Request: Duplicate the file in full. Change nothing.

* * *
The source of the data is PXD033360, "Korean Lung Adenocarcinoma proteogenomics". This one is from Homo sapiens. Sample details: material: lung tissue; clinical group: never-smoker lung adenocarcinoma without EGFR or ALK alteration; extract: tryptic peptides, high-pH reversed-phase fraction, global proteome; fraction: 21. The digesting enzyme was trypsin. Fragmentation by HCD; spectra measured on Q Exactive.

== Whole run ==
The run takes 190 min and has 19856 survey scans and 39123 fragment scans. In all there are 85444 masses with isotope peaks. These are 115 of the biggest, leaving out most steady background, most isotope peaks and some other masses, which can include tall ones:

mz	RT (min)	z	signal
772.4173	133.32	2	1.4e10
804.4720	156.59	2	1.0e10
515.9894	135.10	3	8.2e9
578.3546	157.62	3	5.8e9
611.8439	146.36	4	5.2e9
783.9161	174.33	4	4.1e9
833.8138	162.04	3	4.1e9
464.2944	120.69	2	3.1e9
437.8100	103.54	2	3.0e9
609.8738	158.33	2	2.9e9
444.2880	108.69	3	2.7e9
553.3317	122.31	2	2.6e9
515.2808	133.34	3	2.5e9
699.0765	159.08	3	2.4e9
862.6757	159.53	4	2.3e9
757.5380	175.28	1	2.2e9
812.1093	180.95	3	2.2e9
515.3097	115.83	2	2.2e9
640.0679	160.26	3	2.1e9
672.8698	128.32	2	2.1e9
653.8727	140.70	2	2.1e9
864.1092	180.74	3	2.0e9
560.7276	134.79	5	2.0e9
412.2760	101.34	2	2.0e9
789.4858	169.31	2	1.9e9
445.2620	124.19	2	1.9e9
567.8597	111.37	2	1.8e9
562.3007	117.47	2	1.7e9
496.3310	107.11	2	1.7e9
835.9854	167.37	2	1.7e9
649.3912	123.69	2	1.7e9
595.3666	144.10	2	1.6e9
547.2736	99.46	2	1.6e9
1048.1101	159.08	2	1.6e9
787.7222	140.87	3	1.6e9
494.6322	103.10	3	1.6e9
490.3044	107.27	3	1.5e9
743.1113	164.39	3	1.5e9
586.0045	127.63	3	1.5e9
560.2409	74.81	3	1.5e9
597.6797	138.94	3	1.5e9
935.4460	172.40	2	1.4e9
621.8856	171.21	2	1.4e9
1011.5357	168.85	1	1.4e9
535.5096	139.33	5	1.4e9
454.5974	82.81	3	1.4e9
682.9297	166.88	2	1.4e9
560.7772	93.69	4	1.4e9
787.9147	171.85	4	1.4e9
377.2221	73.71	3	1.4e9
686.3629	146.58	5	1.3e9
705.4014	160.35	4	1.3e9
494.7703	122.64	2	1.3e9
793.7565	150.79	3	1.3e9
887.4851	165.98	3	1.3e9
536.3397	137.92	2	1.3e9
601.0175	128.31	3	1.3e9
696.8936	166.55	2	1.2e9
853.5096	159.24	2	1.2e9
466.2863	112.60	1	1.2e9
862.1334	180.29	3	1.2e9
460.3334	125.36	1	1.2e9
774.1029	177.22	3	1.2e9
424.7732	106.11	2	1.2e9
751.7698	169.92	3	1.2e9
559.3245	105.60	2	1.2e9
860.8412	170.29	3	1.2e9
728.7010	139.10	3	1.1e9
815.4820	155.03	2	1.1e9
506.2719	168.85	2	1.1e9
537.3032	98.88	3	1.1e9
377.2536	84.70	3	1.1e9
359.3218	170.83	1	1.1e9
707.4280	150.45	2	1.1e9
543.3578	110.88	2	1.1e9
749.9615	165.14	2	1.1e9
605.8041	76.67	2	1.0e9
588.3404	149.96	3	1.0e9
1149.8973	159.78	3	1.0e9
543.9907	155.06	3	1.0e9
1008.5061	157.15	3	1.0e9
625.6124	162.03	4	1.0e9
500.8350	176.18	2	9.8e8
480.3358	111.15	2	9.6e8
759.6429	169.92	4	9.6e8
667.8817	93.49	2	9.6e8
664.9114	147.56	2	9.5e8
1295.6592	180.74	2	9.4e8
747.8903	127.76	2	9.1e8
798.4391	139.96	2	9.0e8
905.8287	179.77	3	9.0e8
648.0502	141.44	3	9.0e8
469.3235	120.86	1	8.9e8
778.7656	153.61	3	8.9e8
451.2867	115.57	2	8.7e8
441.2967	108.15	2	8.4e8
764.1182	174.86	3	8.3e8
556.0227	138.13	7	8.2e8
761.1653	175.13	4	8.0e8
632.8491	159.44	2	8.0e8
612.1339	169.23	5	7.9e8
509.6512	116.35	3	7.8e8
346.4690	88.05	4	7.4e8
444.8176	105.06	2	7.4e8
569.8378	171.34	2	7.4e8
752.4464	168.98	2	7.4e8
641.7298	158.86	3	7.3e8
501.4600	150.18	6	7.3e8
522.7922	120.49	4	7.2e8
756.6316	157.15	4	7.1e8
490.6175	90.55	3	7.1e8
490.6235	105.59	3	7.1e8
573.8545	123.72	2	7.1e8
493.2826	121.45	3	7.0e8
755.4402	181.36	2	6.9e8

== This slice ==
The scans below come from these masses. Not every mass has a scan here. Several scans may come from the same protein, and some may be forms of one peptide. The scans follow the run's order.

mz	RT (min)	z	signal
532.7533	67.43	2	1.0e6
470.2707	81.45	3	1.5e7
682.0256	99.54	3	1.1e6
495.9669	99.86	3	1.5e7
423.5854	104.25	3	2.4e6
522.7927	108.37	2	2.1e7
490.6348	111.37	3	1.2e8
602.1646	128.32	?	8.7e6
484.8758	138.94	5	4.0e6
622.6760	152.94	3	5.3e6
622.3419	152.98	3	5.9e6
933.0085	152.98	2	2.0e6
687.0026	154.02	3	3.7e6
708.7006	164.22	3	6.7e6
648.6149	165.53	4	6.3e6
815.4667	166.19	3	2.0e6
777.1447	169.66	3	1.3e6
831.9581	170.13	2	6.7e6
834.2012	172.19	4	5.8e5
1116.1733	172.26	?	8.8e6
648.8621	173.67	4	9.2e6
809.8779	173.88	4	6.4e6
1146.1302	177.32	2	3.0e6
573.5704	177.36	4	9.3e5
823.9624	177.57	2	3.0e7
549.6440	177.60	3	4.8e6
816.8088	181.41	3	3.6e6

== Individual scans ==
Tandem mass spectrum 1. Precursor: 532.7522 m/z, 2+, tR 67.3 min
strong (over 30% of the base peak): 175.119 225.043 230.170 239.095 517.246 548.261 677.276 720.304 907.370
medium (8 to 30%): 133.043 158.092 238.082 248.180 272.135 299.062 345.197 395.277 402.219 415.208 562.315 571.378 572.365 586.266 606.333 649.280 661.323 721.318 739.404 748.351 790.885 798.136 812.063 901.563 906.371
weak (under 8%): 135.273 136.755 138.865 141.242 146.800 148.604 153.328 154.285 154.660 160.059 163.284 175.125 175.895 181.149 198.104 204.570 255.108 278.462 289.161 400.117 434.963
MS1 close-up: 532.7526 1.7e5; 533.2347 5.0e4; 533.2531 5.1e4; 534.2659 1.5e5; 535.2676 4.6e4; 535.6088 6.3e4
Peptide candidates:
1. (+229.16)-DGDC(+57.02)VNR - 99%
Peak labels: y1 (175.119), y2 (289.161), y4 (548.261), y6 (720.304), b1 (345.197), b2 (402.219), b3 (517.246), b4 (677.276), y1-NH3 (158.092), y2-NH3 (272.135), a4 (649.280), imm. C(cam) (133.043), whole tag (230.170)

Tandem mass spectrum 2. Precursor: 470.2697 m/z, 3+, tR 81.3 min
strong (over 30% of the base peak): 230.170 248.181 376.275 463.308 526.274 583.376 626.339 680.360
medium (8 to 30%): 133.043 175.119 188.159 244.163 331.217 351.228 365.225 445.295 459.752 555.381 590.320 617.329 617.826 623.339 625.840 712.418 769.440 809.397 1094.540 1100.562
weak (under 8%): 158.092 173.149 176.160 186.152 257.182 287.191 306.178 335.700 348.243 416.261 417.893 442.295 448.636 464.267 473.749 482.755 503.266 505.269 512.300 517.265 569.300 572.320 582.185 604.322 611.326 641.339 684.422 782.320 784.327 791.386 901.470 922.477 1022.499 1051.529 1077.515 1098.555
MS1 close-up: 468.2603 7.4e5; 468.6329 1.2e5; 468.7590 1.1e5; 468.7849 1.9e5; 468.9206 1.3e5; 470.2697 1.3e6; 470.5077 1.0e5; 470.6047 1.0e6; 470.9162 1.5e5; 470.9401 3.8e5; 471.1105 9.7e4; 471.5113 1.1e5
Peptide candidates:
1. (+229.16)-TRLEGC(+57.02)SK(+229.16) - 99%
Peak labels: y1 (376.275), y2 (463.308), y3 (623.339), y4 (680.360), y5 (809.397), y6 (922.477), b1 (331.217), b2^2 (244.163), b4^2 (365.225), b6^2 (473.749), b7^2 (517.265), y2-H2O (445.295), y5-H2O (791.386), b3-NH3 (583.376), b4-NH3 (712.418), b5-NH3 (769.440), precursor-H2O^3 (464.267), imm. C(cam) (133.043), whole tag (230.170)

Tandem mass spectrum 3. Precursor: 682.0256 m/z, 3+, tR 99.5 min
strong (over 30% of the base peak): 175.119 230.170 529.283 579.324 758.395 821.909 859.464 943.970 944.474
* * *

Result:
The source of the data is PXD033360, "Korean Lung Adenocarcinoma proteogenomics". This one is from Homo sapiens. Sample details: material: lung tissue; clinical group: never-smoker lung adenocarcinoma without EGFR or ALK alteration; extract: tryptic peptides, high-pH reversed-phase fraction, global proteome; fraction: 21. The digesting enzyme was trypsin. Fragmentation by HCD; spectra measured on Q Exactive.

== Whole run ==
The run takes 190 min and has 19856 survey scans and 39123 fragment scans. In all there are 85444 masses with isotope peaks. These are 115 of the biggest, leaving out most steady background, most isotope peaks and some other masses, which can include tall ones:

mz	RT (min)	z	signal
772.4173	133.32	2	1.4e10
804.4720	156.59	2	1.0e10
515.9894	135.10	3	8.2e9
578.3546	157.62	3	5.8e9
611.8439	146.36	4	5.2e9
783.9161	174.33	4	4.1e9
833.8138	162.04	3	4.1e9
464.2944	120.69	2	3.1e9
437.8100	103.54	2	3.0e9
609.8738	158.33	2	2.9e9
444.2880	108.69	3	2.7e9
553.3317	122.31	2	2.6e9
515.2808	133.34	3	2.5e9
699.0765	159.08	3	2.4e9
862.6757	159.53	4	2.3e9
757.5380	175.28	1	2.2e9
812.1093	180.95	3	2.2e9
515.3097	115.83	2	2.2e9
640.0679	160.26	3	2.1e9
672.8698	128.32	2	2.1e9
653.8727	140.70	2	2.1e9
864.1092	180.74	3	2.0e9
560.7276	134.79	5	2.0e9
412.2760	101.34	2	2.0e9
789.4858	169.31	2	1.9e9
445.2620	124.19	2	1.9e9
567.8597	111.37	2	1.8e9
562.3007	117.47	2	1.7e9
496.3310	107.11	2	1.7e9
835.9854	167.37	2	1.7e9
649.3912	123.69	2	1.7e9
595.3666	144.10	2	1.6e9
547.2736	99.46	2	1.6e9
1048.1101	159.08	2	1.6e9
787.7222	140.87	3	1.6e9
494.6322	103.10	3	1.6e9
490.3044	107.27	3	1.5e9
743.1113	164.39	3	1.5e9
586.0045	127.63	3	1.5e9
560.2409	74.81	3	1.5e9
597.6797	138.94	3	1.5e9
935.4460	172.40	2	1.4e9
621.8856	171.21	2	1.4e9
1011.5357	168.85	1	1.4e9
535.5096	139.33	5	1.4e9
454.5974	82.81	3	1.4e9
682.9297	166.88	2	1.4e9
560.7772	93.69	4	1.4e9
787.9147	171.85	4	1.4e9
377.2221	73.71	3	1.4e9
686.3629	146.58	5	1.3e9
705.4014	160.35	4	1.3e9
494.7703	122.64	2	1.3e9
793.7565	150.79	3	1.3e9
887.4851	165.98	3	1.3e9
536.3397	137.92	2	1.3e9
601.0175	128.31	3	1.3e9
696.8936	166.55	2	1.2e9
853.5096	159.24	2	1.2e9
466.2863	112.60	1	1.2e9
862.1334	180.29	3	1.2e9
460.3334	125.36	1	1.2e9
774.1029	177.22	3	1.2e9
424.7732	106.11	2	1.2e9
751.7698	169.92	3	1.2e9
559.3245	105.60	2	1.2e9
860.8412	170.29	3	1.2e9
728.7010	139.10	3	1.1e9
815.4820	155.03	2	1.1e9
506.2719	168.85	2	1.1e9
537.3032	98.88	3	1.1e9
377.2536	84.70	3	1.1e9
359.3218	170.83	1	1.1e9
707.4280	150.45	2	1.1e9
543.3578	110.88	2	1.1e9
749.9615	165.14	2	1.1e9
605.8041	76.67	2	1.0e9
588.3404	149.96	3	1.0e9
1149.8973	159.78	3	1.0e9
543.9907	155.06	3	1.0e9
1008.5061	157.15	3	1.0e9
625.6124	162.03	4	1.0e9
500.8350	176.18	2	9.8e8
480.3358	111.15	2	9.6e8
759.6429	169.92	4	9.6e8
667.8817	93.49	2	9.6e8
664.9114	147.56	2	9.5e8
1295.6592	180.74	2	9.4e8
747.8903	127.76	2	9.1e8
798.4391	139.96	2	9.0e8
905.8287	179.77	3	9.0e8
648.0502	141.44	3	9.0e8
469.3235	120.86	1	8.9e8
778.7656	153.61	3	8.9e8
451.2867	115.57	2	8.7e8
441.2967	108.15	2	8.4e8
764.1182	174.86	3	8.3e8
556.0227	138.13	7	8.2e8
761.1653	175.13	4	8.0e8
632.8491	159.44	2	8.0e8
612.1339	169.23	5	7.9e8
509.6512	116.35	3	7.8e8
346.4690	88.05	4	7.4e8
444.8176	105.06	2	7.4e8
569.8378	171.34	2	7.4e8
752.4464	168.98	2	7.4e8
641.7298	158.86	3	7.3e8
501.4600	150.18	6	7.3e8
522.7922	120.49	4	7.2e8
756.6316	157.15	4	7.1e8
490.6175	90.55	3	7.1e8
490.6235	105.59	3	7.1e8
573.8545	123.72	2	7.1e8
493.2826	121.45	3	7.0e8
755.4402	181.36	2	6.9e8

== This slice ==
The scans below come from these masses. Not every mass has a scan here. Several scans may come from the same protein, and some may be forms of one peptide. The scans follow the run's order.

mz	RT (min)	z	signal
532.7533	67.43	2	1.0e6
470.2707	81.45	3	1.5e7
682.0256	99.54	3	1.1e6
495.9669	99.86	3	1.5e7
423.5854	104.25	3	2.4e6
522.7927	108.37	2	2.1e7
490.6348	111.37	3	1.2e8
602.1646	128.32	?	8.7e6
484.8758	138.94	5	4.0e6
622.6760	152.94	3	5.3e6
622.3419	152.98	3	5.9e6
933.0085	152.98	2	2.0e6
687.0026	154.02	3	3.7e6
708.7006	164.22	3	6.7e6
648.6149	165.53	4	6.3e6
815.4667	166.19	3	2.0e6
777.1447	169.66	3	1.3e6
831.9581	170.13	2	6.7e6
834.2012	172.19	4	5.8e5
1116.1733	172.26	?	8.8e6
648.8621	173.67	4	9.2e6
809.8779	173.88	4	6.4e6
1146.1302	177.32	2	3.0e6
573.5704	177.36	4	9.3e5
823.9624	177.57	2	3.0e7
549.6440	177.60	3	4.8e6
816.8088	181.41	3	3.6e6

== Individual scans ==
Tandem mass spectrum 1. Precursor: 532.7522 m/z, 2+, tR 67.3 min
strong (over 30% of the base peak): 175.119 225.043 230.170 239.095 517.246 548.261 677.276 720.304 907.370
medium (8 to 30%): 133.043 158.092 238.082 248.180 272.135 299.062 345.197 395.277 402.219 415.208 562.315 571.378 572.365 586.266 606.333 649.280 661.323 721.318 739.404 748.351 790.885 798.136 812.063 901.563 906.371
weak (under 8%): 135.273 136.755 138.865 141.242 146.800 148.604 153.328 154.285 154.660 160.059 163.284 175.125 175.895 181.149 198.104 204.570 255.108 278.462 289.161 400.117 434.963
MS1 close-up: 532.7526 1.7e5; 533.2347 5.0e4; 533.2531 5.1e4; 534.2659 1.5e5; 535.2676 4.6e4; 535.6088 6.3e4
Peptide candidates:
1. (+229.16)-DGDC(+57.02)VNR - 99%
Peak labels: y1 (175.119), y2 (289.161), y4 (548.261), y6 (720.304), b1 (345.197), b2 (402.219), b3 (517.246), b4 (677.276), y1-NH3 (158.092), y2-NH3 (272.135), a4 (649.280), imm. C(cam) (133.043), whole tag (230.170)

Tandem mass spectrum 2. Precursor: 470.2697 m/z, 3+, tR 81.3 min
strong (over 30% of the base peak): 230.170 248.181 376.275 463.308 526.274 583.376 626.339 680.360
medium (8 to 30%): 133.043 175.119 188.159 244.163 331.217 351.228 365.225 445.295 459.752 555.381 590.320 617.329 617.826 623.339 625.840 712.418 769.440 809.397 1094.540 1100.562
weak (under 8%): 158.092 173.149 176.160 186.152 257.182 287.191 306.178 335.700 348.243 416.261 417.893 442.295 448.636 464.267 473.749 482.755 503.266 505.269 512.300 517.265 569.300 572.320 582.185 604.322 611.326 641.339 684.422 782.320 784.327 791.386 901.470 922.477 1022.499 1051.529 1077.515 1098.555
MS1 close-up: 468.2603 7.4e5; 468.6329 1.2e5; 468.7590 1.1e5; 468.7849 1.9e5; 468.9206 1.3e5; 470.2697 1.3e6; 470.5077 1.0e5; 470.6047 1.0e6; 470.9162 1.5e5; 470.9401 3.8e5; 471.1105 9.7e4; 471.5113 1.1e5
Peptide candidates:
1. (+229.16)-TRLEGC(+57.02)SK(+229.16) - 99%
Peak labels: y1 (376.275), y2 (463.308), y3 (623.339), y4 (680.360), y5 (809.397), y6 (922.477), b1 (331.217), b2^2 (244.163), b4^2 (365.225), b6^2 (473.749), b7^2 (517.265), y2-H2O (445.295), y5-H2O (791.386), b3-NH3 (583.376), b4-NH3 (712.418), b5-NH3 (769.440), precursor-H2O^3 (464.267), imm. C(cam) (133.043), whole tag (230.170)

Tandem mass spectrum 3. Precursor: 682.0256 m/z, 3+, tR 99.5 min
strong (over 30% of the base peak): 175.119 230.170 529.283 579.324 758.395 821.909 859.464 943.970 944.474